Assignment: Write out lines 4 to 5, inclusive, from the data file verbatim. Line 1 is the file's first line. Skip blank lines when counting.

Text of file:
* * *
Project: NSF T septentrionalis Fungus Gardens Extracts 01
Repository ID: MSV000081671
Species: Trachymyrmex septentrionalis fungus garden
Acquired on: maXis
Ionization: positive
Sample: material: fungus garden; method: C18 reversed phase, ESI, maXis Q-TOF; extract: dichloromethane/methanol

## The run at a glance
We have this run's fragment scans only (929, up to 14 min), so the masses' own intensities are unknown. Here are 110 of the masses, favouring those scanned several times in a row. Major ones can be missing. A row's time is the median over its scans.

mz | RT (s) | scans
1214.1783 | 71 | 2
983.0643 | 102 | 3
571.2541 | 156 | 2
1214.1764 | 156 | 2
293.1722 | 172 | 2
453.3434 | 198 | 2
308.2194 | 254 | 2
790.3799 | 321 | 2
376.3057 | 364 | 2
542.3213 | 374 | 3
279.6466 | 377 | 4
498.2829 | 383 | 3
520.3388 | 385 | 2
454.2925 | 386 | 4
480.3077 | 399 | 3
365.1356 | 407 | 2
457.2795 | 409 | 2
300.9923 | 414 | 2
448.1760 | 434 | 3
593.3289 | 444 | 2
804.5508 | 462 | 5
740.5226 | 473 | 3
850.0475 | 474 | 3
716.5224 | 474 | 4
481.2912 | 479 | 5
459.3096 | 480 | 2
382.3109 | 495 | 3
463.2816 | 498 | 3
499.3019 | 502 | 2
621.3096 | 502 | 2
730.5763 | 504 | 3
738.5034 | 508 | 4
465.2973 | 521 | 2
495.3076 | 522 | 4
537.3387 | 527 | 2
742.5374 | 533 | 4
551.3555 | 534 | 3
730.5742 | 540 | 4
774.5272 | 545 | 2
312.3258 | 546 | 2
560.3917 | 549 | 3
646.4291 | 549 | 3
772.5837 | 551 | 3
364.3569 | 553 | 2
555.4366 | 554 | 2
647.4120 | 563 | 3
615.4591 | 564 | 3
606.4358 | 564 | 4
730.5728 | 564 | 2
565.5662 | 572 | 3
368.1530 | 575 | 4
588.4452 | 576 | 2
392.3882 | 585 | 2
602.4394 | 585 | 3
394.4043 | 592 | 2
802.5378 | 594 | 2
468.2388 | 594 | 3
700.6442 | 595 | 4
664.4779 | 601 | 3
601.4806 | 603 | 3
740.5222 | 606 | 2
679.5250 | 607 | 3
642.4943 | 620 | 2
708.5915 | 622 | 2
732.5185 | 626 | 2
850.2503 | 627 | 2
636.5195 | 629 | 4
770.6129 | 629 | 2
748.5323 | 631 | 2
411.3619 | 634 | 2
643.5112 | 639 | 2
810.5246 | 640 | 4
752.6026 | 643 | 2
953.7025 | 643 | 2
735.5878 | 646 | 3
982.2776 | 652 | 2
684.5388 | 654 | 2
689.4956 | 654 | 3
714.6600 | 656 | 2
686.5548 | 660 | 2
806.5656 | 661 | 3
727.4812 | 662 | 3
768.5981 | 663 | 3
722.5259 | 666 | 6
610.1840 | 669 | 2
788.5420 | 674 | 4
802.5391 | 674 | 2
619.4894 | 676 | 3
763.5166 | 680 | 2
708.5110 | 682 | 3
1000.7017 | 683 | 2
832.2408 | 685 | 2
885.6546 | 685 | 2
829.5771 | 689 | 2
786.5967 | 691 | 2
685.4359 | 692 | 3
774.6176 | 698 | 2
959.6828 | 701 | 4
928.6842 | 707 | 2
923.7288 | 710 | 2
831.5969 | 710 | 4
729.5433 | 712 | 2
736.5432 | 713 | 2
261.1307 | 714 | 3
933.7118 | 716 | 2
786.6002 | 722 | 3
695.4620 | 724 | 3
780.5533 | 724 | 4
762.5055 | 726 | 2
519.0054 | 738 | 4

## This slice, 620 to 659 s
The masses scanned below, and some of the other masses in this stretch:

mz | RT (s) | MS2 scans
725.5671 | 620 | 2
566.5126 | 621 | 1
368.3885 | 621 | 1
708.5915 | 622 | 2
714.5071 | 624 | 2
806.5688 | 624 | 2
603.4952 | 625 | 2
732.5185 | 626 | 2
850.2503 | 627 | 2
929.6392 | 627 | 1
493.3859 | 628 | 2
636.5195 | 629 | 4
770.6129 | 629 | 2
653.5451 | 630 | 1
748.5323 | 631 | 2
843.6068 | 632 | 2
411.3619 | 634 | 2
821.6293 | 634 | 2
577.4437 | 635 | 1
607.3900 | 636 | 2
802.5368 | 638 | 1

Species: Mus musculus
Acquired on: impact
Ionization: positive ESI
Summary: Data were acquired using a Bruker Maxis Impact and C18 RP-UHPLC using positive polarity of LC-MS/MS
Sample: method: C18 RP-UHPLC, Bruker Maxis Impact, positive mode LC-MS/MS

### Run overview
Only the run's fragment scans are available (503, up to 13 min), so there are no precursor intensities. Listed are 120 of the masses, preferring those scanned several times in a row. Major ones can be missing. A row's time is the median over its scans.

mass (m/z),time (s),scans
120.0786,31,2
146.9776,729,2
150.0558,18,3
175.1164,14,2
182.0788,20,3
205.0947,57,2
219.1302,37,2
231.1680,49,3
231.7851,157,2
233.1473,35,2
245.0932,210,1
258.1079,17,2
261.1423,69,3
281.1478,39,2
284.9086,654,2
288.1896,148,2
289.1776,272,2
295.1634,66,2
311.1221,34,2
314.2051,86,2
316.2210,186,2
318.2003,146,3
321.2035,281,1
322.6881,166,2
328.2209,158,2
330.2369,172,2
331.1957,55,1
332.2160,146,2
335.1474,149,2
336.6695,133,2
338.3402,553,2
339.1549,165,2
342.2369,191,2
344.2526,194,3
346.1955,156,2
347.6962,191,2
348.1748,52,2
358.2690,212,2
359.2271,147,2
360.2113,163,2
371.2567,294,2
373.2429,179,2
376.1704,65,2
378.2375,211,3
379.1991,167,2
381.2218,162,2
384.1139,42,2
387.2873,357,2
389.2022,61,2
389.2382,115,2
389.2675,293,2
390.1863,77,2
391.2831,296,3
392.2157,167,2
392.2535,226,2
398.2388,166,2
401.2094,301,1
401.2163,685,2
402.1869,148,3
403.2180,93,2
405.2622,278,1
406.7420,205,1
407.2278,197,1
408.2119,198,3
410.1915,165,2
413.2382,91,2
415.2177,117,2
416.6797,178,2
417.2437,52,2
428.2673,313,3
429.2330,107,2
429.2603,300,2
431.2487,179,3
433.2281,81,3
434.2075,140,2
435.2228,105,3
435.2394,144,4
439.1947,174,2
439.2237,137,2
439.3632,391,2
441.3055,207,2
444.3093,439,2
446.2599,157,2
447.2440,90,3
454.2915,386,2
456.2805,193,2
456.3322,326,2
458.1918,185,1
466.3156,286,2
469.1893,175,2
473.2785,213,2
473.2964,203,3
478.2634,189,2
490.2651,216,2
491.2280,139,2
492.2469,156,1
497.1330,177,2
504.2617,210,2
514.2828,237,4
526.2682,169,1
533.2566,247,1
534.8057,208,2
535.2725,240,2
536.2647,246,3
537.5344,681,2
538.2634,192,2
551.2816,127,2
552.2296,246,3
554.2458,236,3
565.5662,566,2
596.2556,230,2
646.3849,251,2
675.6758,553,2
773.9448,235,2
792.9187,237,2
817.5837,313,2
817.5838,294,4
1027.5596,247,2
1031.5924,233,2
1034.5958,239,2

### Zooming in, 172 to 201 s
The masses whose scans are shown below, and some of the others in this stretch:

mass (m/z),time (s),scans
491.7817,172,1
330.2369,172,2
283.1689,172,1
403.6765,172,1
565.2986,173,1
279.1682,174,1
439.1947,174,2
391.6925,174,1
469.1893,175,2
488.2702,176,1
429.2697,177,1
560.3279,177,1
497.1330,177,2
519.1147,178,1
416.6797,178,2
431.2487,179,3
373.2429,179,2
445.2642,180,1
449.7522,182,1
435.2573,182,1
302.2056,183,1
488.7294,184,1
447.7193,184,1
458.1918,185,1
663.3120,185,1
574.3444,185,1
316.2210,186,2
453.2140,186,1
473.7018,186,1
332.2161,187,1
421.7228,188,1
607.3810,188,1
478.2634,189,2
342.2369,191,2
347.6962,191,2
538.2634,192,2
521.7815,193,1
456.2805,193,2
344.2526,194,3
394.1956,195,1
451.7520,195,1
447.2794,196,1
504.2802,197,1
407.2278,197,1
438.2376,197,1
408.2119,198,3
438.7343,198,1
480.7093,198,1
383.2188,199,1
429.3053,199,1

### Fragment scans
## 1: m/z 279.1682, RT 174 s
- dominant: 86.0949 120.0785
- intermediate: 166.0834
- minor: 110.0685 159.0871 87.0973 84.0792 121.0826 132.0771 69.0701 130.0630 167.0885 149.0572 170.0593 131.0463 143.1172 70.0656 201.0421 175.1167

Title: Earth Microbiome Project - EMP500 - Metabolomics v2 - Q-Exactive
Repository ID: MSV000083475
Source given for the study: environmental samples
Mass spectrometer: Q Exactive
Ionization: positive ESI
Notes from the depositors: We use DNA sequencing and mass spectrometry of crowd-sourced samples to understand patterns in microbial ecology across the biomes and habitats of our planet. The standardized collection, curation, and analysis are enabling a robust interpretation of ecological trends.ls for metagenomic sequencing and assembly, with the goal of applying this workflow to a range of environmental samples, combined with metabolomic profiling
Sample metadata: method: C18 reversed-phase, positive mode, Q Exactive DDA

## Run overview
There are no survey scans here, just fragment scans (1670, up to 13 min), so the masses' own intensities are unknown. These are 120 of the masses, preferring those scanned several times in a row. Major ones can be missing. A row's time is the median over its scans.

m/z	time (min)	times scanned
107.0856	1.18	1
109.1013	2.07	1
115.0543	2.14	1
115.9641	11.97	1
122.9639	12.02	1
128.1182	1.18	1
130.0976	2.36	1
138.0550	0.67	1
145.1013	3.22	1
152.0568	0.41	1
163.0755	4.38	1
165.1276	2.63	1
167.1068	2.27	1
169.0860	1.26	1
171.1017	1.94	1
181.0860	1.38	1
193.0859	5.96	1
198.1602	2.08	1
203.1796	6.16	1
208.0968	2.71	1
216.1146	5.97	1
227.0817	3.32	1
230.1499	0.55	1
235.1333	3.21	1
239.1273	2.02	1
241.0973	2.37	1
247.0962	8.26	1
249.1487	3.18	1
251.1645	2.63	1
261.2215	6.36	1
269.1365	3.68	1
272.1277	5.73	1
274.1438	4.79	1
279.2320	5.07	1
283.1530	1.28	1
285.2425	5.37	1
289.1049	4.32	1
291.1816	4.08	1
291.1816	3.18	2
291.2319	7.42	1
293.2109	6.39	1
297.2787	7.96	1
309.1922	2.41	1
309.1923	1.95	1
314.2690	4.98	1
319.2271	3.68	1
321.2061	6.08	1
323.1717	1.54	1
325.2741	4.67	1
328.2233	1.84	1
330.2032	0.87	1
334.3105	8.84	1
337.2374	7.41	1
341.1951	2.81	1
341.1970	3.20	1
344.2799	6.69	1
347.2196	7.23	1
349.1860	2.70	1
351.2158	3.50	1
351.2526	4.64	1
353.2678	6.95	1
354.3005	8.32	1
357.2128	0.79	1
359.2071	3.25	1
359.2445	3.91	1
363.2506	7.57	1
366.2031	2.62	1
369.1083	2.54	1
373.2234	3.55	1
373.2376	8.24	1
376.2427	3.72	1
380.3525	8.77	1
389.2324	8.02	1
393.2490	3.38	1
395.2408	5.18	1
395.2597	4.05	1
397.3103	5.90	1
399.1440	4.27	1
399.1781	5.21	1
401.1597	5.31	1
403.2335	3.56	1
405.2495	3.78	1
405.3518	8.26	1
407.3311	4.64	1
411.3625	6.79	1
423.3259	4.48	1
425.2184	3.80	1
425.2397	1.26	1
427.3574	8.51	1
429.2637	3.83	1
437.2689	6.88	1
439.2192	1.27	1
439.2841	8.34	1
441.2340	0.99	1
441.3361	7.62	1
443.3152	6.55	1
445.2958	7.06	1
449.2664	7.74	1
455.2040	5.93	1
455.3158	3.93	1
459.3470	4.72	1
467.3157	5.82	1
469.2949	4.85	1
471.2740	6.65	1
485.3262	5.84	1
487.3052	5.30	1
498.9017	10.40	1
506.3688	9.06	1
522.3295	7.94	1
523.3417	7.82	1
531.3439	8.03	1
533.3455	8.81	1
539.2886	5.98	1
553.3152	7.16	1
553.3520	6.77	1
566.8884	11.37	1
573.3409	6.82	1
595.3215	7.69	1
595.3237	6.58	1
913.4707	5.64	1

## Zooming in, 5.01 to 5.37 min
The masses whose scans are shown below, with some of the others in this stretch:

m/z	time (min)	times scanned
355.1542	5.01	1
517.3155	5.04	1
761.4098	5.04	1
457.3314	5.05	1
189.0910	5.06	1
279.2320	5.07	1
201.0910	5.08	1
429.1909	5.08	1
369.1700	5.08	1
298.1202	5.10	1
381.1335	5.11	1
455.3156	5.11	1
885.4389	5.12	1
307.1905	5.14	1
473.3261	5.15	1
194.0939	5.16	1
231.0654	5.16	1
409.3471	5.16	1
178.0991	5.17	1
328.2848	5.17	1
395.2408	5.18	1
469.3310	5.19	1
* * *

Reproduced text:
Acquired on: maXis
Ionization: positive